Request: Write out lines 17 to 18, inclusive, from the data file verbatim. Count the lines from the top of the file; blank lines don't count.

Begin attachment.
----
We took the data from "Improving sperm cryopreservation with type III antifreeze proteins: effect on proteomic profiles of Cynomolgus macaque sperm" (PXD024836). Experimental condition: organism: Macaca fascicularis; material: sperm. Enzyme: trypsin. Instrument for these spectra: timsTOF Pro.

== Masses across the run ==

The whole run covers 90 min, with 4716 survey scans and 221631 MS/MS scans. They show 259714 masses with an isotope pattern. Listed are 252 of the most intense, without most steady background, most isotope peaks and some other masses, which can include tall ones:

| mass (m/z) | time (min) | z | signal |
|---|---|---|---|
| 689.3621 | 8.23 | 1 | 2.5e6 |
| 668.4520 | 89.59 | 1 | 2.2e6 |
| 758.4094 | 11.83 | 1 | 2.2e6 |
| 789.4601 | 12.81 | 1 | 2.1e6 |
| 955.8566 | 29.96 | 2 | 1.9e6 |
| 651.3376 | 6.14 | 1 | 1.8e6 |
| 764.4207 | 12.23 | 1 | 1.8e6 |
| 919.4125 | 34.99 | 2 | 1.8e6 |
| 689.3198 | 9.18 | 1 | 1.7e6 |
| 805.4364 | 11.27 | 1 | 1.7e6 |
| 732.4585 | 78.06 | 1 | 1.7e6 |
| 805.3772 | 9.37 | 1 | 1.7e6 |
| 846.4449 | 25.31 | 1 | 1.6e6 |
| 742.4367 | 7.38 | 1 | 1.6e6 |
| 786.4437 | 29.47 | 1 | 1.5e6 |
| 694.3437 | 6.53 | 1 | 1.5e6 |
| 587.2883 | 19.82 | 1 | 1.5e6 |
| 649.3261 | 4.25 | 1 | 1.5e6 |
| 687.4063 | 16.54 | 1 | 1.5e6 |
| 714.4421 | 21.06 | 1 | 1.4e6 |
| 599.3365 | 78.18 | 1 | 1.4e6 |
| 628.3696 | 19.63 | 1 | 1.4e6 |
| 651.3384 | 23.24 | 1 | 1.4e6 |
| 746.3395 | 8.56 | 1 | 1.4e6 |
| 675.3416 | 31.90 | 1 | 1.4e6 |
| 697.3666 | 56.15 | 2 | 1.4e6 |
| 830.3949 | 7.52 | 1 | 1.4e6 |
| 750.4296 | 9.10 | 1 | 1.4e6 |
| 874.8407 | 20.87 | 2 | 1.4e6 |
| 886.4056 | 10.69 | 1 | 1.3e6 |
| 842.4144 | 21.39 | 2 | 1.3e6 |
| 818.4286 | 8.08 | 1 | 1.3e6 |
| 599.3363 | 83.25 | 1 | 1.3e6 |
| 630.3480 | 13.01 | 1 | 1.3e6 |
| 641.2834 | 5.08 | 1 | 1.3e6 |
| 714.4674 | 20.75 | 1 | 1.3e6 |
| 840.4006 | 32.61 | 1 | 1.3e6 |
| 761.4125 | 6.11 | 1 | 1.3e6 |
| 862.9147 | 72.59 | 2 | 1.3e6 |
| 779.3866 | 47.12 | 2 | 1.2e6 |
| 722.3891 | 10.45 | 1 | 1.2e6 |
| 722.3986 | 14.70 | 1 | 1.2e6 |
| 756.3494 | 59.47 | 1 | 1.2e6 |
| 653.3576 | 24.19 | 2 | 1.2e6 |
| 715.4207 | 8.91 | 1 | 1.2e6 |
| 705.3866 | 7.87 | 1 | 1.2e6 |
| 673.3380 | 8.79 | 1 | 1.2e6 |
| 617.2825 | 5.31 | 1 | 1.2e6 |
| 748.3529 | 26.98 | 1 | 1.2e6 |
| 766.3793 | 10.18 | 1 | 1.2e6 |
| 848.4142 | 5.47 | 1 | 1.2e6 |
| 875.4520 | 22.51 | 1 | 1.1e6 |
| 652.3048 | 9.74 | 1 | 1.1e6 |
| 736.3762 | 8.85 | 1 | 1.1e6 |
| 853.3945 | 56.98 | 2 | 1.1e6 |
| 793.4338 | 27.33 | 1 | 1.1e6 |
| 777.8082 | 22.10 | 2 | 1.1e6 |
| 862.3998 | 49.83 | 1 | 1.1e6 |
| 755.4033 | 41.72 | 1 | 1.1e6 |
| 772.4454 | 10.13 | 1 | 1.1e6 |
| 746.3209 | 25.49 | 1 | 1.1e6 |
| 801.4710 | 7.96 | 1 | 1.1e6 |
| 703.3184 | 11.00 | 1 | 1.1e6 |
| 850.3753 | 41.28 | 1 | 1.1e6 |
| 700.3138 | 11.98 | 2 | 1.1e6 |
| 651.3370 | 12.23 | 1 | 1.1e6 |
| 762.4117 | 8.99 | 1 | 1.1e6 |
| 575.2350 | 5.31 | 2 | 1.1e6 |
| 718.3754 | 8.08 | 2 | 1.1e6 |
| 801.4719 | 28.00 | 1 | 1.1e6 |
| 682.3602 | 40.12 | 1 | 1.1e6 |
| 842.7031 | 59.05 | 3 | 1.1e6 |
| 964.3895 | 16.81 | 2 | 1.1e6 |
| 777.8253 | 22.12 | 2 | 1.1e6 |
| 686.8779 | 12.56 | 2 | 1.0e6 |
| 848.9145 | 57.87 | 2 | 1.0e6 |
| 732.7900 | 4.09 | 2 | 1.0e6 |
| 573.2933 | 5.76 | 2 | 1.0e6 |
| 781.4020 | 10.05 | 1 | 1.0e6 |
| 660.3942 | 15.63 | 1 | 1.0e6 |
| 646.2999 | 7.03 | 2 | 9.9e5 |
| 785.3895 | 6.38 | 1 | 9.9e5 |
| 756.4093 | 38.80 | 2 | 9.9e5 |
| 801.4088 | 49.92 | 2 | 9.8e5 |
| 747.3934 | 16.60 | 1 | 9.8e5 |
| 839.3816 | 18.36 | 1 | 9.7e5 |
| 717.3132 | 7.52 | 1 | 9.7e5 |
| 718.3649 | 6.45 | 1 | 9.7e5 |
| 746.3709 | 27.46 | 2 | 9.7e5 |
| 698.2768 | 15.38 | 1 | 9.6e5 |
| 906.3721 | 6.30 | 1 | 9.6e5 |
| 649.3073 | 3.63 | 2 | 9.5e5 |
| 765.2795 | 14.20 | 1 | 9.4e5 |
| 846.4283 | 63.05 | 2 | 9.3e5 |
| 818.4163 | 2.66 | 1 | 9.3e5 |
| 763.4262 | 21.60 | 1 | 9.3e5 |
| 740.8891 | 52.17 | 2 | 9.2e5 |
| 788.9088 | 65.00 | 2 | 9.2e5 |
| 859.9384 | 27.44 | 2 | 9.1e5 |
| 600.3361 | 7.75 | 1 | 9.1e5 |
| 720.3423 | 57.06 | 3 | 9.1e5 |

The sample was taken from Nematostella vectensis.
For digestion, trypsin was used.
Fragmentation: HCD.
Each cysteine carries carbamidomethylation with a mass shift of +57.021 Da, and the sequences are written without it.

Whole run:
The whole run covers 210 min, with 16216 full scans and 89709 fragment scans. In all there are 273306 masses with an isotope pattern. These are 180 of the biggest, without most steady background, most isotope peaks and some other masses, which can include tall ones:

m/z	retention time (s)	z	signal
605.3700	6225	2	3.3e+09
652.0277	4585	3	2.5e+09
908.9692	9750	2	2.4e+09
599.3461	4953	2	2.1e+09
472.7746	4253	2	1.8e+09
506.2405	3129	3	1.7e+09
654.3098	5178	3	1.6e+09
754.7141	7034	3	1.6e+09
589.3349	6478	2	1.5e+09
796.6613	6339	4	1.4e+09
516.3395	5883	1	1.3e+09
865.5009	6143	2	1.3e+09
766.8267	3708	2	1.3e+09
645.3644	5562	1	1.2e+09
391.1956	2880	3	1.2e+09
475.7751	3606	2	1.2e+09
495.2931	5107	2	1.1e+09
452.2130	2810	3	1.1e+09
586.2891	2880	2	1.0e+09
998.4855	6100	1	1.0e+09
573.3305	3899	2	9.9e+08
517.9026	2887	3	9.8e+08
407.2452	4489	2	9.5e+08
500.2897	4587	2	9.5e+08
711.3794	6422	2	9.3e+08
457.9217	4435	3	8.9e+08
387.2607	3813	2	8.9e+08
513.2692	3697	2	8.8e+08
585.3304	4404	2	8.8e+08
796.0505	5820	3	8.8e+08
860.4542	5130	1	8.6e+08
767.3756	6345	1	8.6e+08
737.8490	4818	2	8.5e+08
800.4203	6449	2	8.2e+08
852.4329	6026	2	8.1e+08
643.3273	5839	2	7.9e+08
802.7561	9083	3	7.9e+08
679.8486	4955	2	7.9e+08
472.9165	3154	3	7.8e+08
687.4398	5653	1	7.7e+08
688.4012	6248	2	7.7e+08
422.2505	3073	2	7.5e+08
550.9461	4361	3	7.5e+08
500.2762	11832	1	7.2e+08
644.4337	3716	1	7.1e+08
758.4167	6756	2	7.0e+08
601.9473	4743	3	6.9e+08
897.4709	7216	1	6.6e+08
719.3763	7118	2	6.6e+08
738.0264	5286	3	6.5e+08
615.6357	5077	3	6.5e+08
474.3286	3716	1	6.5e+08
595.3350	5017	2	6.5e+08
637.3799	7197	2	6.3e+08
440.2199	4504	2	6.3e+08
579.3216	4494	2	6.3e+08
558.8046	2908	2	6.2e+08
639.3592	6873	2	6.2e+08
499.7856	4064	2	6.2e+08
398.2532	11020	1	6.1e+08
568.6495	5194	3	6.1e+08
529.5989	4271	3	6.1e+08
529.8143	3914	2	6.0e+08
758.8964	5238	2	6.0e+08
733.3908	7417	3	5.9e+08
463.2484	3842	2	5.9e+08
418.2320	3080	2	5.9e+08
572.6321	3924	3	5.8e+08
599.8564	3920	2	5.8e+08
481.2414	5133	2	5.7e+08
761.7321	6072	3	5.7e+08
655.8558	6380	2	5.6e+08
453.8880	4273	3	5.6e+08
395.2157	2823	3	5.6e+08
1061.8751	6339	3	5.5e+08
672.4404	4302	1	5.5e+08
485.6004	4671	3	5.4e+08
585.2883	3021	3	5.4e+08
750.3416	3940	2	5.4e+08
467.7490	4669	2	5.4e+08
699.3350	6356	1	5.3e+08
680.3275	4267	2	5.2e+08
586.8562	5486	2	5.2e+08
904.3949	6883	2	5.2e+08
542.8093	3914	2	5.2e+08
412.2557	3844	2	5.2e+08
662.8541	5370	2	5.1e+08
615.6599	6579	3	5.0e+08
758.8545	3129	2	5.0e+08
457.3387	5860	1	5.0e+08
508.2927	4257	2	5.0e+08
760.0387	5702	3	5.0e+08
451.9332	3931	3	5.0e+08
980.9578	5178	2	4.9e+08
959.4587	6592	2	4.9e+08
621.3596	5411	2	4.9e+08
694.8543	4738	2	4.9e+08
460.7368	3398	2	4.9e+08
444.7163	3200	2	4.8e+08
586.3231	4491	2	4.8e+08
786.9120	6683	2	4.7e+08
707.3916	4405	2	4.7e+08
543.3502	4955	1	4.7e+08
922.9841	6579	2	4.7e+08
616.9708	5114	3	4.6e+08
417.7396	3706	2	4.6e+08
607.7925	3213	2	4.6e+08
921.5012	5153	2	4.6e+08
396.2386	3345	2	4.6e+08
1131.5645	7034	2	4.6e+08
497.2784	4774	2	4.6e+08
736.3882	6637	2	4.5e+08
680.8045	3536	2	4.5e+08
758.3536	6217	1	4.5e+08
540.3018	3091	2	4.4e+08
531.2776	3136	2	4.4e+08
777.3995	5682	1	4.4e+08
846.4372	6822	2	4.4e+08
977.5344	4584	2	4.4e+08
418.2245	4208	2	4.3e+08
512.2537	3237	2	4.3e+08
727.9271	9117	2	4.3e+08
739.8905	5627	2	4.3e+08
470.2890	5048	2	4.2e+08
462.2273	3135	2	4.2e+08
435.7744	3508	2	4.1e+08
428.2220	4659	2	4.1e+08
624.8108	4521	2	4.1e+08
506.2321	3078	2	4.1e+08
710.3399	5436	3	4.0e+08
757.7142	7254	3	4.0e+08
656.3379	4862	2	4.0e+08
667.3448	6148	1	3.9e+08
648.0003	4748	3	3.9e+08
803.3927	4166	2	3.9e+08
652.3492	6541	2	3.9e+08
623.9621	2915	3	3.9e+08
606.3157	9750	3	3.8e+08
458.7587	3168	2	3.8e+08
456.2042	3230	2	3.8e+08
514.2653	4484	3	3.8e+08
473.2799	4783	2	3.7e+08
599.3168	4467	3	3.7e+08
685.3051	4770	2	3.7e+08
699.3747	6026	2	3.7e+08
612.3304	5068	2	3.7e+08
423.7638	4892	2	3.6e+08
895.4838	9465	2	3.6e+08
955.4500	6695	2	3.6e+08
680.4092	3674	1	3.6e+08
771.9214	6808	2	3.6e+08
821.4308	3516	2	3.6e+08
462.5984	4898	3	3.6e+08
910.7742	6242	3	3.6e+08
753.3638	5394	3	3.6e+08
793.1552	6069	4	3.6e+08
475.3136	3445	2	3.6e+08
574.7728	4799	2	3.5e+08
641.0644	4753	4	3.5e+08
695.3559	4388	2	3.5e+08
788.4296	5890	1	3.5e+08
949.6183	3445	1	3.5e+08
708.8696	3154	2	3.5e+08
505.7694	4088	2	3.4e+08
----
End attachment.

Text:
| 805.3772 | 9.37 | 1 | 1.7e6 |
| 846.4449 | 25.31 | 1 | 1.6e6 |